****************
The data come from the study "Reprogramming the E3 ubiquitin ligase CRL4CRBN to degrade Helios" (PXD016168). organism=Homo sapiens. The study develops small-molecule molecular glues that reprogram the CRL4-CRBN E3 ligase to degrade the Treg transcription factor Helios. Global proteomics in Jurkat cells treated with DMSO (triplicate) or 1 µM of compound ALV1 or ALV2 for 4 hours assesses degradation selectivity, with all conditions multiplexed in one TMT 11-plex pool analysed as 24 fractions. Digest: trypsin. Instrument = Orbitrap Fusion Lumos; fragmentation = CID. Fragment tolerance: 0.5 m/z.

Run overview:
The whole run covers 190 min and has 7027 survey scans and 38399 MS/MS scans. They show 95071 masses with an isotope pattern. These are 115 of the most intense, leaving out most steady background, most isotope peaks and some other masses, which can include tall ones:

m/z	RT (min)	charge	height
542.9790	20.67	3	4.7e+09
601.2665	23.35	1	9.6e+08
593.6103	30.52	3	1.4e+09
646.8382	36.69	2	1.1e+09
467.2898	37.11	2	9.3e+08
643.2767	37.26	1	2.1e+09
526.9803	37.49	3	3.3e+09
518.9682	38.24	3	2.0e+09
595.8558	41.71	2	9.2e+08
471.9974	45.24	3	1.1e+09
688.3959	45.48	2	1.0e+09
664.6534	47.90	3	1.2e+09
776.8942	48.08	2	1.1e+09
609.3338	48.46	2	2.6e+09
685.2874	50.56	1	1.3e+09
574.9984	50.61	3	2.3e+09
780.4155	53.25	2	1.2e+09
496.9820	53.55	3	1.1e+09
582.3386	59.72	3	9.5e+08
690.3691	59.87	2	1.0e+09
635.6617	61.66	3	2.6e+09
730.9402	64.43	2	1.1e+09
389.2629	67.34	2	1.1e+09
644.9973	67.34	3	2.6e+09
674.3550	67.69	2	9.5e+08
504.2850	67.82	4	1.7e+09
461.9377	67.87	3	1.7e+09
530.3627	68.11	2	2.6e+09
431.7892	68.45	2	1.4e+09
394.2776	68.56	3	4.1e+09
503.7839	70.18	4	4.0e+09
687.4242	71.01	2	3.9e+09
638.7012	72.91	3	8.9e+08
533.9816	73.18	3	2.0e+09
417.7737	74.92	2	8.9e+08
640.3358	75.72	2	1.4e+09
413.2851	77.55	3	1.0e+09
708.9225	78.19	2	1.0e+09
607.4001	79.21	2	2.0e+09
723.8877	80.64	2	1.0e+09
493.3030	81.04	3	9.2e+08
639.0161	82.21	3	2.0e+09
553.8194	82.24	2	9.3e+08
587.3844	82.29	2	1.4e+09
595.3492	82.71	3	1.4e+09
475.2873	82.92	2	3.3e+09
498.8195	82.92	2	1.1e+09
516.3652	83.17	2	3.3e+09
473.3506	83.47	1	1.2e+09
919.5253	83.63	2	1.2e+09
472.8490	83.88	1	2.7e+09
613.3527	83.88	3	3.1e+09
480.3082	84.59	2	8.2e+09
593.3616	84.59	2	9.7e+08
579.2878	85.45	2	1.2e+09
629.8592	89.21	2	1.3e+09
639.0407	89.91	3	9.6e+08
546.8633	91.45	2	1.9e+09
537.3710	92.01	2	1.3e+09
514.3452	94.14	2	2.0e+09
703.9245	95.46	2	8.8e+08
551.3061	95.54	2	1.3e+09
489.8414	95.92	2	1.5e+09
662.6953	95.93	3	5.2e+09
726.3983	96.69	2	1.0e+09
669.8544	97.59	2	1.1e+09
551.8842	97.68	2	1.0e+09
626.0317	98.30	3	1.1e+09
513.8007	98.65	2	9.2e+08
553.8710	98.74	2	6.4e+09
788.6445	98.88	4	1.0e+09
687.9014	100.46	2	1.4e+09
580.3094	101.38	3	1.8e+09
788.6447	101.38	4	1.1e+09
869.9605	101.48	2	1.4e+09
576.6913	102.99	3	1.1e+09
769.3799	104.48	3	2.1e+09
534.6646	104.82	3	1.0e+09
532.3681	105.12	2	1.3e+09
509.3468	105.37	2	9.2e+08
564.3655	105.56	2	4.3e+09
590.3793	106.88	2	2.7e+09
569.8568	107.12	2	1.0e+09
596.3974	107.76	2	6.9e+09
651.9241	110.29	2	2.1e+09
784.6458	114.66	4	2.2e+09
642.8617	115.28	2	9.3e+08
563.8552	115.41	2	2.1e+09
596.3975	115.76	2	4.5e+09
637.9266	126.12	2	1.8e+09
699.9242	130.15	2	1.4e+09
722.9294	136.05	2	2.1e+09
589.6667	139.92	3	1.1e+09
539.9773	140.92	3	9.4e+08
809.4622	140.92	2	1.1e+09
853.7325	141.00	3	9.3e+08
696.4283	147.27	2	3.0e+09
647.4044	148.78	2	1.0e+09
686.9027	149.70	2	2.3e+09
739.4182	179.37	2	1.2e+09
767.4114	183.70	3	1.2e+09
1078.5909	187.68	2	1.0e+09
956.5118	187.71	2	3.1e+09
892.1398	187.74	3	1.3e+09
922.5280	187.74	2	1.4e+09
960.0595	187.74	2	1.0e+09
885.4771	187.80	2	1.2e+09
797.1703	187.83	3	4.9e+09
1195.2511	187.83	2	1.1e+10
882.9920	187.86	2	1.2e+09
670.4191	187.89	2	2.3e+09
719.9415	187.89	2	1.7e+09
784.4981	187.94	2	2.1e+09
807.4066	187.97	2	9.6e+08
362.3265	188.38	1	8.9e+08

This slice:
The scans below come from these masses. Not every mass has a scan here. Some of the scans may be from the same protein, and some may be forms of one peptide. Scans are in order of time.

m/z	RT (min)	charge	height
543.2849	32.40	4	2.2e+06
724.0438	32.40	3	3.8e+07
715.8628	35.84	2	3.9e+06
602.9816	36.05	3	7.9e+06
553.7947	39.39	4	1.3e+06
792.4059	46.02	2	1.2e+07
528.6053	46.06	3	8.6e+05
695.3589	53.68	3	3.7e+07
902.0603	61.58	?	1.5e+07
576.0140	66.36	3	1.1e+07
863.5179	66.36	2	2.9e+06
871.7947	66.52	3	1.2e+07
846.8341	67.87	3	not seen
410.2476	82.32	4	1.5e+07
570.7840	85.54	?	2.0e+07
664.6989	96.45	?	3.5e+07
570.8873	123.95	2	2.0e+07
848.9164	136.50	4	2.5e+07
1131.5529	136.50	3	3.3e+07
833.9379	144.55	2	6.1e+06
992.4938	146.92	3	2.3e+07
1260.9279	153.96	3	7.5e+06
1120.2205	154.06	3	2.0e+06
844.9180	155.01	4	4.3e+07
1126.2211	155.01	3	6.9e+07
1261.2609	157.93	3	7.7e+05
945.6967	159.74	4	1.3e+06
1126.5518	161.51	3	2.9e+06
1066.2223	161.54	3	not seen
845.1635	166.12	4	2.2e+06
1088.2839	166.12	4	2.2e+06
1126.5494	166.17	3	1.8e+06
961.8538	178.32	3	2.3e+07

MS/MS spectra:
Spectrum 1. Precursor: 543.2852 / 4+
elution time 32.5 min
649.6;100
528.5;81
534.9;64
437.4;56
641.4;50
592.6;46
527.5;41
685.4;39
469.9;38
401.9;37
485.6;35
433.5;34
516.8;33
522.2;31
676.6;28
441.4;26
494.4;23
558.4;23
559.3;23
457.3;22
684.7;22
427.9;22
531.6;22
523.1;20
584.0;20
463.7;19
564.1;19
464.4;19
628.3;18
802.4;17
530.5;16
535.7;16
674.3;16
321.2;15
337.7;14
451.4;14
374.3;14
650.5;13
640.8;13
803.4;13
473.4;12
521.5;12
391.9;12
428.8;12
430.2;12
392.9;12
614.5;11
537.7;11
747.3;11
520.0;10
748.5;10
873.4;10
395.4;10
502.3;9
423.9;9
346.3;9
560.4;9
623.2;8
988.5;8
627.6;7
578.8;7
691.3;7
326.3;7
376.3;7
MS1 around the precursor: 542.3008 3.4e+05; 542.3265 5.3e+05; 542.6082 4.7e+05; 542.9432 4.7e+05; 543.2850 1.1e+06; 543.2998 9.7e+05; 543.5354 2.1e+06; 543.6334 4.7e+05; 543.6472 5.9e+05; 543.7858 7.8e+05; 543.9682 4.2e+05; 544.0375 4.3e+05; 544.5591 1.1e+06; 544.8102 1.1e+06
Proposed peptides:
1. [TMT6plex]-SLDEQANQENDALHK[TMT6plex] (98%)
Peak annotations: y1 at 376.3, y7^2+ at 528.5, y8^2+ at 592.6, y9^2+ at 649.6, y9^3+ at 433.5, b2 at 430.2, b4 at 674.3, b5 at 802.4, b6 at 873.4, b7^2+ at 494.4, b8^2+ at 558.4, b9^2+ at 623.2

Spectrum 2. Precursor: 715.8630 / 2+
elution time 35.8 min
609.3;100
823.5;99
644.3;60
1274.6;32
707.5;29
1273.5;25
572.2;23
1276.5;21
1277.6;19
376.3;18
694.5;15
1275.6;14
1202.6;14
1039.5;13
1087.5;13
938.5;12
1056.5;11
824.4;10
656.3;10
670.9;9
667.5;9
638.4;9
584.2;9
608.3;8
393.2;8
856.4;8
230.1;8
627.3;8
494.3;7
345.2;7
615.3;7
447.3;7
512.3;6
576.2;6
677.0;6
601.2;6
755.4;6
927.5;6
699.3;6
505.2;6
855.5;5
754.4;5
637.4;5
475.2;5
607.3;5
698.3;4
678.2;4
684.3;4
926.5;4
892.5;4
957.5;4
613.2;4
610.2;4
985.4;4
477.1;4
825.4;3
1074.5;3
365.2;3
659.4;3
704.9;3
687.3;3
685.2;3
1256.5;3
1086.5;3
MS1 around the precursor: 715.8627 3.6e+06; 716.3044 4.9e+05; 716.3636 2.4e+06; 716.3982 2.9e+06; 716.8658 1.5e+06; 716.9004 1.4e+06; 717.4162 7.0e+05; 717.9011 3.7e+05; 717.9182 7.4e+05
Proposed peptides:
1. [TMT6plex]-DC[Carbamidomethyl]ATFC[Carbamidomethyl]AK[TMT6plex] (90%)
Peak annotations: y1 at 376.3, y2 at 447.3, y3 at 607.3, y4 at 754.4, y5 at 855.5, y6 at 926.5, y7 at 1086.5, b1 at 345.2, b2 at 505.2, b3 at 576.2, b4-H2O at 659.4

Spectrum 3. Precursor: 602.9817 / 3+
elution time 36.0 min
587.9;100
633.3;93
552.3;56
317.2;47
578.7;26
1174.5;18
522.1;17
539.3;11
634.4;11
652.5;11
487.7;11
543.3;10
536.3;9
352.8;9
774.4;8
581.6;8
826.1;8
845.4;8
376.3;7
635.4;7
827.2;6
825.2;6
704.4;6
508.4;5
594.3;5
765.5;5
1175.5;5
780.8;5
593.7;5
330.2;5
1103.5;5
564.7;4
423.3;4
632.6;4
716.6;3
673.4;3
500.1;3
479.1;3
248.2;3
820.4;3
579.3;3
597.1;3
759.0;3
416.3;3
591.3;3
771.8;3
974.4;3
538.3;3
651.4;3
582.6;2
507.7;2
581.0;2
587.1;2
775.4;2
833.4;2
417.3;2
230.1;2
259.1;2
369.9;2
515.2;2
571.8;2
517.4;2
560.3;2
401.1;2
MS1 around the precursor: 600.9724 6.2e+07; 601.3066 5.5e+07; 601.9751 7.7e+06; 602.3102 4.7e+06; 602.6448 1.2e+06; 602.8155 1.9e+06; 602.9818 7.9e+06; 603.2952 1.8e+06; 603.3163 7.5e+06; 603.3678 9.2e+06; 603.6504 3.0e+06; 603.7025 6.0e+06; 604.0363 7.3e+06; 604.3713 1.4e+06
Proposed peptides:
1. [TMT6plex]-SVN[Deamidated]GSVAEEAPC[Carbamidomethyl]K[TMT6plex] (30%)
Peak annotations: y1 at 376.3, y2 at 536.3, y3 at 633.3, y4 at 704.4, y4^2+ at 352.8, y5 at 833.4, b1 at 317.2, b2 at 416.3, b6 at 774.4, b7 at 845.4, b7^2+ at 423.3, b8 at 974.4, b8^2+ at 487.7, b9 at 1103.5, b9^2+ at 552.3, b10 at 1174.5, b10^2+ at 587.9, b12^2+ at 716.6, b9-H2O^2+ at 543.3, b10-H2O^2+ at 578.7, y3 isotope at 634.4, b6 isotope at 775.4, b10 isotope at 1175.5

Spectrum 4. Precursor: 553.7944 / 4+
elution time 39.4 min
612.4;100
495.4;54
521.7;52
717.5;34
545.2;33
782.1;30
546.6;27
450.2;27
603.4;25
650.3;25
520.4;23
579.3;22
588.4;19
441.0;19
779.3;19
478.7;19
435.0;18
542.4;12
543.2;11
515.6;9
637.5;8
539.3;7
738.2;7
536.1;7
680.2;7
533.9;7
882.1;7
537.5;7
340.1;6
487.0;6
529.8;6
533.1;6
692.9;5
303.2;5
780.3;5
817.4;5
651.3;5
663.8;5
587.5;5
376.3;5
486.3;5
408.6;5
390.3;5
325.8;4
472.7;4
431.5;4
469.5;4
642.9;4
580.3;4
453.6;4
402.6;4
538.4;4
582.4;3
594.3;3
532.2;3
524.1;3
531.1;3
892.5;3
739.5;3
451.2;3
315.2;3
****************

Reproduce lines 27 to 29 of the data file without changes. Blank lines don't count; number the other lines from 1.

389.2629	67.34	2	1.1e+09
644.9973	67.34	3	2.6e+09
674.3550	67.69	2	9.5e+08